A This is a confusing and market-driven question. Because it is, I am going to lead you through a series of thoughts and questions before I give you my candid answer to your question.
Why are you using a bonding agent? If you are a typical practitioner and are aware of the published papers on this subject, you are probably using the bonding agent primarily to prevent postoperative tooth sensitivity. Any of the generations of bonding agents, when used properly, will accomplish that need; however, some of the early generations were more difficult to use than many of the current ones.
I remember using an old product for several years, Scotchbond™ Multipurpose by 3M™ ESPE™. If I used all three components (acid etch, primer, and bond) and used them exactly as the manufacturer recommended — and if I placed two layers of bond, curing between the two — I had no postoperative tooth sensitivity. In fact, when a newer version hit the market, I wondered why I should switch to the new product. Scotchbond Multipurpose was a “total-etch” product, a category that has fallen out of use in North America because many dentists reported significant postoperative tooth sensitivity. This, presumedly, is because of improper or incomplete use.
Are you using the bonding agent to provide a bond to enamel and dentin? As you have probably heard me discuss in the past, your expectations for bond on enamel are justified. If you expect long-term bond on dentin, you will be disappointed. Anyone taking ceramic veneers off enamel and dentin knows that removal from enamel is extremely difficult. Meanwhile, removal from dentin requires only a brief and mild force from a hand instrument. Some in-vitro research projects in the literature appear to refute my previous statement, but the temperature changes in the mouth, the masticatory forces applied to dentin bonds, and the subsequent degeneration of dentin bonds speak for themselves. The various generations of bonds have improved the reported in-vitro bond values to dentin. But the bond to enamel, which has always been excellent, is about the same. In my opinion, the numerous generations of bonding agents do not offer clinically significant changes in their reported and observed bonds to enamel and dentin.
The various generations of bonds have evolved from three bottles to two bottles to one. Most chemists report that they would prefer to have the various ingredients of bonds in separate bottles, but some dentists report that they like simplification of the bonding procedure by reducing the number of bottles and applications.
Self-etch bonding agents have been proven to reduce the incidence of postoperative tooth sensitivity, and I use them myself.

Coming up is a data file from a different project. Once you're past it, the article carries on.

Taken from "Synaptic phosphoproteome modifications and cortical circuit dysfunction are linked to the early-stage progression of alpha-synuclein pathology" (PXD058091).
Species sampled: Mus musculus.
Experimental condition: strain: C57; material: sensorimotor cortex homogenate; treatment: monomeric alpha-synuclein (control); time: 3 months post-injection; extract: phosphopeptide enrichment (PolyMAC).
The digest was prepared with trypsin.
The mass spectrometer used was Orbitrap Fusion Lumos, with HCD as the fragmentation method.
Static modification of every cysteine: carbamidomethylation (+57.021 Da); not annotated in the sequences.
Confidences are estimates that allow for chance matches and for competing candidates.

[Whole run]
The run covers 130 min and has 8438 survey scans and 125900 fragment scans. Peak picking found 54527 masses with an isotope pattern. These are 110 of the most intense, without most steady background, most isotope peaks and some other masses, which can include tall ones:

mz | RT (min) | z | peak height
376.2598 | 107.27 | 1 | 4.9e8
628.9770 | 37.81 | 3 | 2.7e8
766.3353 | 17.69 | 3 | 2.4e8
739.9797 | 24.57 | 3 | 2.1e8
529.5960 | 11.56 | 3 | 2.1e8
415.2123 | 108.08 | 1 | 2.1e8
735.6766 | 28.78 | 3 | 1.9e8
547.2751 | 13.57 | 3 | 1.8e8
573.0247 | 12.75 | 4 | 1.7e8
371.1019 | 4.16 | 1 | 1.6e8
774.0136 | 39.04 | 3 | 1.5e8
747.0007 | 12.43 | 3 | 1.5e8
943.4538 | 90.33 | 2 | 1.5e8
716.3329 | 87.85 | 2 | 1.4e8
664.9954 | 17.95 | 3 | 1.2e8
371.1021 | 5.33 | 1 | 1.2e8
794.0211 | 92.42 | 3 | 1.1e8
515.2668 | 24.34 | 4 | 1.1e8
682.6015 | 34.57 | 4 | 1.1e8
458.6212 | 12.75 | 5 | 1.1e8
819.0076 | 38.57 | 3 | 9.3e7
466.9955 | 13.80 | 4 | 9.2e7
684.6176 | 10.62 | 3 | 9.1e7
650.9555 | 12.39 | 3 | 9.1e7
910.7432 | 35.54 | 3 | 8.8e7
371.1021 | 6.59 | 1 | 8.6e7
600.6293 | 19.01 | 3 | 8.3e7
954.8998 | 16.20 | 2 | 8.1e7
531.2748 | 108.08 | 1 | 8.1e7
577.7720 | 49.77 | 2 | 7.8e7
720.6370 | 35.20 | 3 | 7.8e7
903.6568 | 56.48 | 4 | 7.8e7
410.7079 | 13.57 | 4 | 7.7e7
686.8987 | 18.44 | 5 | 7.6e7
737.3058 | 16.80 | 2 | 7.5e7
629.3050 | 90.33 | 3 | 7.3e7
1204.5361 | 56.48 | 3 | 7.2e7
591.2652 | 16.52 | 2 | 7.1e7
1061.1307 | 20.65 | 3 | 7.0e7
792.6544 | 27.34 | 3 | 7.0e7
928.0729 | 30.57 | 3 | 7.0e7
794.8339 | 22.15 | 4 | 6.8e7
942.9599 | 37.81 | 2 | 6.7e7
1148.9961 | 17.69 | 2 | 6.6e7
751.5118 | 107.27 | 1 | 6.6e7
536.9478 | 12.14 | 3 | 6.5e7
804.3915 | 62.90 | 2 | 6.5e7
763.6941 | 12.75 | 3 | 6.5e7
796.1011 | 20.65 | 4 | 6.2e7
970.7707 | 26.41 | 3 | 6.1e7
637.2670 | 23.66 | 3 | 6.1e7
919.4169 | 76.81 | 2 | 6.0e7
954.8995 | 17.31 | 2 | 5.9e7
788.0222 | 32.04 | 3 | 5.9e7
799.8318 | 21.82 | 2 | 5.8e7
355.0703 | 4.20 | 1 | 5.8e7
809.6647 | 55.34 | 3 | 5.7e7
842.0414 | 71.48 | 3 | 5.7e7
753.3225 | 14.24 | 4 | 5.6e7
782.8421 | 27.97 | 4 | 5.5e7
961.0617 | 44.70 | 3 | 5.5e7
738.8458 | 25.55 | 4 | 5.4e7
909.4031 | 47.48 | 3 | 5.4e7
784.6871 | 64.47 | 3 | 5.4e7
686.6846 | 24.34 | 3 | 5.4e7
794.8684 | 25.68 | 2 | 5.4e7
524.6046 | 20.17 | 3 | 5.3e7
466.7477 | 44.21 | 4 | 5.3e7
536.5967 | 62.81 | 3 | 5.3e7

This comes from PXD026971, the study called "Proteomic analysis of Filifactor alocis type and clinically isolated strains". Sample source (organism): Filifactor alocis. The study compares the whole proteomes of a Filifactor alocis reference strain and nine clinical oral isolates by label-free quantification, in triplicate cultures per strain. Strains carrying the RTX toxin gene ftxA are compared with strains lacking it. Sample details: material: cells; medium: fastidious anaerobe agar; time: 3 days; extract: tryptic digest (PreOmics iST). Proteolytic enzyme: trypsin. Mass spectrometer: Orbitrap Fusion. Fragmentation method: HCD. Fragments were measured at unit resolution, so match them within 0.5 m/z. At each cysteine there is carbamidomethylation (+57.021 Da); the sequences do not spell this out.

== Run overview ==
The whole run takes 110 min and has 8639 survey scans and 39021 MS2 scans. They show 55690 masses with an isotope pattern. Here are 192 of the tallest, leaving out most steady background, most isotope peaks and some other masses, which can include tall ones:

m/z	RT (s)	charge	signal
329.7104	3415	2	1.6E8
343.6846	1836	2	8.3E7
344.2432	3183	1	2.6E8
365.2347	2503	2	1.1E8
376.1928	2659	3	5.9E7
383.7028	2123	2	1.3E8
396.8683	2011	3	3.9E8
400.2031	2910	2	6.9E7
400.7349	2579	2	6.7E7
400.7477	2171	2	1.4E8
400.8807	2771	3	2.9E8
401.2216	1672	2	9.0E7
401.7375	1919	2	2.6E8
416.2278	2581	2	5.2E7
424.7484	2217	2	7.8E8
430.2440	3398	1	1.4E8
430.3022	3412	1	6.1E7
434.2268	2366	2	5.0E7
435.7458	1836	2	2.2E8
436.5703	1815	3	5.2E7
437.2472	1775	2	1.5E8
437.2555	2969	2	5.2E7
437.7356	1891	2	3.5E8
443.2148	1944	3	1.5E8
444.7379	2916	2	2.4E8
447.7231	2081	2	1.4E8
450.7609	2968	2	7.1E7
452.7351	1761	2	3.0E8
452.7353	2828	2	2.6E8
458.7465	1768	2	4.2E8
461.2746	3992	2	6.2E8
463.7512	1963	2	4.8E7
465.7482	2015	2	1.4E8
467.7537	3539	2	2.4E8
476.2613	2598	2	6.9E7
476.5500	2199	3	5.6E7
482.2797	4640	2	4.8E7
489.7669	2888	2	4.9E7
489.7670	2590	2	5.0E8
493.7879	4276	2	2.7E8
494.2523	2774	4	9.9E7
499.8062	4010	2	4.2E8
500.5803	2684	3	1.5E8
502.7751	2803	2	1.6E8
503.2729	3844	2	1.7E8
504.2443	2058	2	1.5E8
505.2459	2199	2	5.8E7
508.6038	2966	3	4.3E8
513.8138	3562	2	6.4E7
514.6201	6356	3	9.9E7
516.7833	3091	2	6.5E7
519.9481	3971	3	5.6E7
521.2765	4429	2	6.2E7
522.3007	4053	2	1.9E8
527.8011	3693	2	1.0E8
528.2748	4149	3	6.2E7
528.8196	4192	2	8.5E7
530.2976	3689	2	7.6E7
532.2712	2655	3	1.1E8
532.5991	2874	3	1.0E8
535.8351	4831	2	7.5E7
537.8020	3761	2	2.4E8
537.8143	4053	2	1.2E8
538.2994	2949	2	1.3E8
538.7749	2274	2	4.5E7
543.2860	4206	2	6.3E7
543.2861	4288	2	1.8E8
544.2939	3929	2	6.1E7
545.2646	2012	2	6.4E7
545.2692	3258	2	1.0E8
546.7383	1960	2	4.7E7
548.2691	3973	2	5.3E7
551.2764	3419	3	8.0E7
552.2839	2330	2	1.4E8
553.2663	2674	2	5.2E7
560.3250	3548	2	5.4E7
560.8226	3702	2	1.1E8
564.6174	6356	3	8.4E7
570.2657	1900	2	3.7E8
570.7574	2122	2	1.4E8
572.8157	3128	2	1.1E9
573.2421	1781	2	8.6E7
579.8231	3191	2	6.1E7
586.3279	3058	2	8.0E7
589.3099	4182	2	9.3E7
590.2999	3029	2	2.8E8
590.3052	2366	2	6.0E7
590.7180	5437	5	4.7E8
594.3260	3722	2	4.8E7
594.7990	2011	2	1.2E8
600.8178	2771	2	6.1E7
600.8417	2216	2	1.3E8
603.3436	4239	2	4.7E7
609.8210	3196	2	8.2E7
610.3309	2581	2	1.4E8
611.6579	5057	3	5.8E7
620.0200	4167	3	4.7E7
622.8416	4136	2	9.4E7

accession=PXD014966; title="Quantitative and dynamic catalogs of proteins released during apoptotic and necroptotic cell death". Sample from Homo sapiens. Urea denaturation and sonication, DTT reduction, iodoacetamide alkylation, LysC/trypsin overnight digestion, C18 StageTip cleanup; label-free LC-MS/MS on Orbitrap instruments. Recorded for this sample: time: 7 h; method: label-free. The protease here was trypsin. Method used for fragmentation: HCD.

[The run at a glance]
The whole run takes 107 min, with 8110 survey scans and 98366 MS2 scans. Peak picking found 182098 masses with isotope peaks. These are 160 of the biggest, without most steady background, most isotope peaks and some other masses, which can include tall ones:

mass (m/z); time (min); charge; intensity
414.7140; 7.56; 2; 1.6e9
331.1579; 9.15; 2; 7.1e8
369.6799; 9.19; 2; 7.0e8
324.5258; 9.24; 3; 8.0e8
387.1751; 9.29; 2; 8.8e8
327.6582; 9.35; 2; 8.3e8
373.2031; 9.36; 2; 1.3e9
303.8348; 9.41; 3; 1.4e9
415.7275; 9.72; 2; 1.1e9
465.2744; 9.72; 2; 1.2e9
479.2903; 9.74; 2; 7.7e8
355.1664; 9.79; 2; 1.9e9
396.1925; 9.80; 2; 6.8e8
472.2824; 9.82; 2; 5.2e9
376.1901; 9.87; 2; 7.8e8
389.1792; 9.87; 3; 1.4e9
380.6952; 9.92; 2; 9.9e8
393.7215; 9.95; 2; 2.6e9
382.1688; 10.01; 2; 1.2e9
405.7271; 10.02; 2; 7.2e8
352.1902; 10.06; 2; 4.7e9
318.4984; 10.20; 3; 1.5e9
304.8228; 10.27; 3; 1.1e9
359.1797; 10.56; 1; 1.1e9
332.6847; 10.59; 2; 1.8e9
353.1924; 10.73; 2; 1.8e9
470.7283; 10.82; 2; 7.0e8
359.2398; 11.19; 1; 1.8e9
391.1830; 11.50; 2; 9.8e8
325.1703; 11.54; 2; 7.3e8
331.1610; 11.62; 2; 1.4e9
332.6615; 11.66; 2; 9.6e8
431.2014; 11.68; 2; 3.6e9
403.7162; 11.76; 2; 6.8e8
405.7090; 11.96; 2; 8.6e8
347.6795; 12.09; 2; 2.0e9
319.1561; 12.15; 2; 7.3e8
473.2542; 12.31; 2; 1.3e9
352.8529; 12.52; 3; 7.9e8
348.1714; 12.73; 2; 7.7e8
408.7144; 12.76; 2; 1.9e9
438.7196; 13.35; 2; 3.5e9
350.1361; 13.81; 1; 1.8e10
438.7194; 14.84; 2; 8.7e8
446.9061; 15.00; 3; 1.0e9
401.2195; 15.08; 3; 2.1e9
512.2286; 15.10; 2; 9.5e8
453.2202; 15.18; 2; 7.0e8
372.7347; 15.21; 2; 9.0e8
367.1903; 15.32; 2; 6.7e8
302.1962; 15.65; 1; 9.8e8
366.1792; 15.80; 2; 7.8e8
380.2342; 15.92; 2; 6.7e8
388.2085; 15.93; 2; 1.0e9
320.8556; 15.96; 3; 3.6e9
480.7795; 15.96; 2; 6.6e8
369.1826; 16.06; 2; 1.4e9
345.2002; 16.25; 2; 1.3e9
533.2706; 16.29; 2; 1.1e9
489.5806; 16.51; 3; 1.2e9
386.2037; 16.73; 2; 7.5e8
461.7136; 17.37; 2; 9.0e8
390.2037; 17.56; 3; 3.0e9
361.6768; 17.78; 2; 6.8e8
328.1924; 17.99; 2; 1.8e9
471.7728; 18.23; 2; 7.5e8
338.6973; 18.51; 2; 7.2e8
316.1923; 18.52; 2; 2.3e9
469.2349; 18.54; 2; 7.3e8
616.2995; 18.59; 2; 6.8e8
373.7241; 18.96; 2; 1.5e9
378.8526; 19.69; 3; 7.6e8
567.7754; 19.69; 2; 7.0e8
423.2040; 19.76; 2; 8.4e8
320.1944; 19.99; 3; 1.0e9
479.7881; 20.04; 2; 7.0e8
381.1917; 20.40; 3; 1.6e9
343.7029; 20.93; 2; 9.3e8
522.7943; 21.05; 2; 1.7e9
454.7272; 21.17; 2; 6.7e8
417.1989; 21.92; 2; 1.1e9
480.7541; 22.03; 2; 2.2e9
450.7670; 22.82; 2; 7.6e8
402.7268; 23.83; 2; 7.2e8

Now, I will provide my answer to this confusing subject. If you are pleased with the bonding agent you are using, your restorations are staying in place, and patients are not experiencing postoperative tooth sensitivity — continue to use what you are using! Currently, I am using two-component, self-etch products. Occasionally, I will use a one-component self-etch product for indirect restorations. I will not change what I use just because there is another “generation” on the market.
Our new video on nanofill resin-based composites and techniques includes live, close-up demonstrations of all classifications of resin-based composites and the respective bonding agents.
For more information on V3519, “Predictable, Non-sensitive Resin-Based Composite Restorations,” contact Practical Clinical Courses at (800) 223-6569 or visit our Web site at www.pccdental.com.
Dr. Christensen is a practicing prosthodontist in Provo, Utah, and Dean of the Scottsdale Center for Dentistry. He is the founder and director of Practical Clinical Courses,
an international continuing-education organization initiated in 1981 for dental professionals. Dr. Christensen is a co-founder (with his wife, Rella) and senior consultant of Clinicians Report (formerly Clinical Research Associates), which since 1976, has conducted research in all areas of dentistry and publishes its findings to the dental profession in the “Gordon J. Christensen Clinicians Report” monthly newsletter. He is an adjunct professor at Brigham Young University and the University of Utah. Dr. Christensen has educational videos and hands-on courses on the above topics available through Practical Clinical Courses. Call (800) 223-6569 or (801) 226-6569.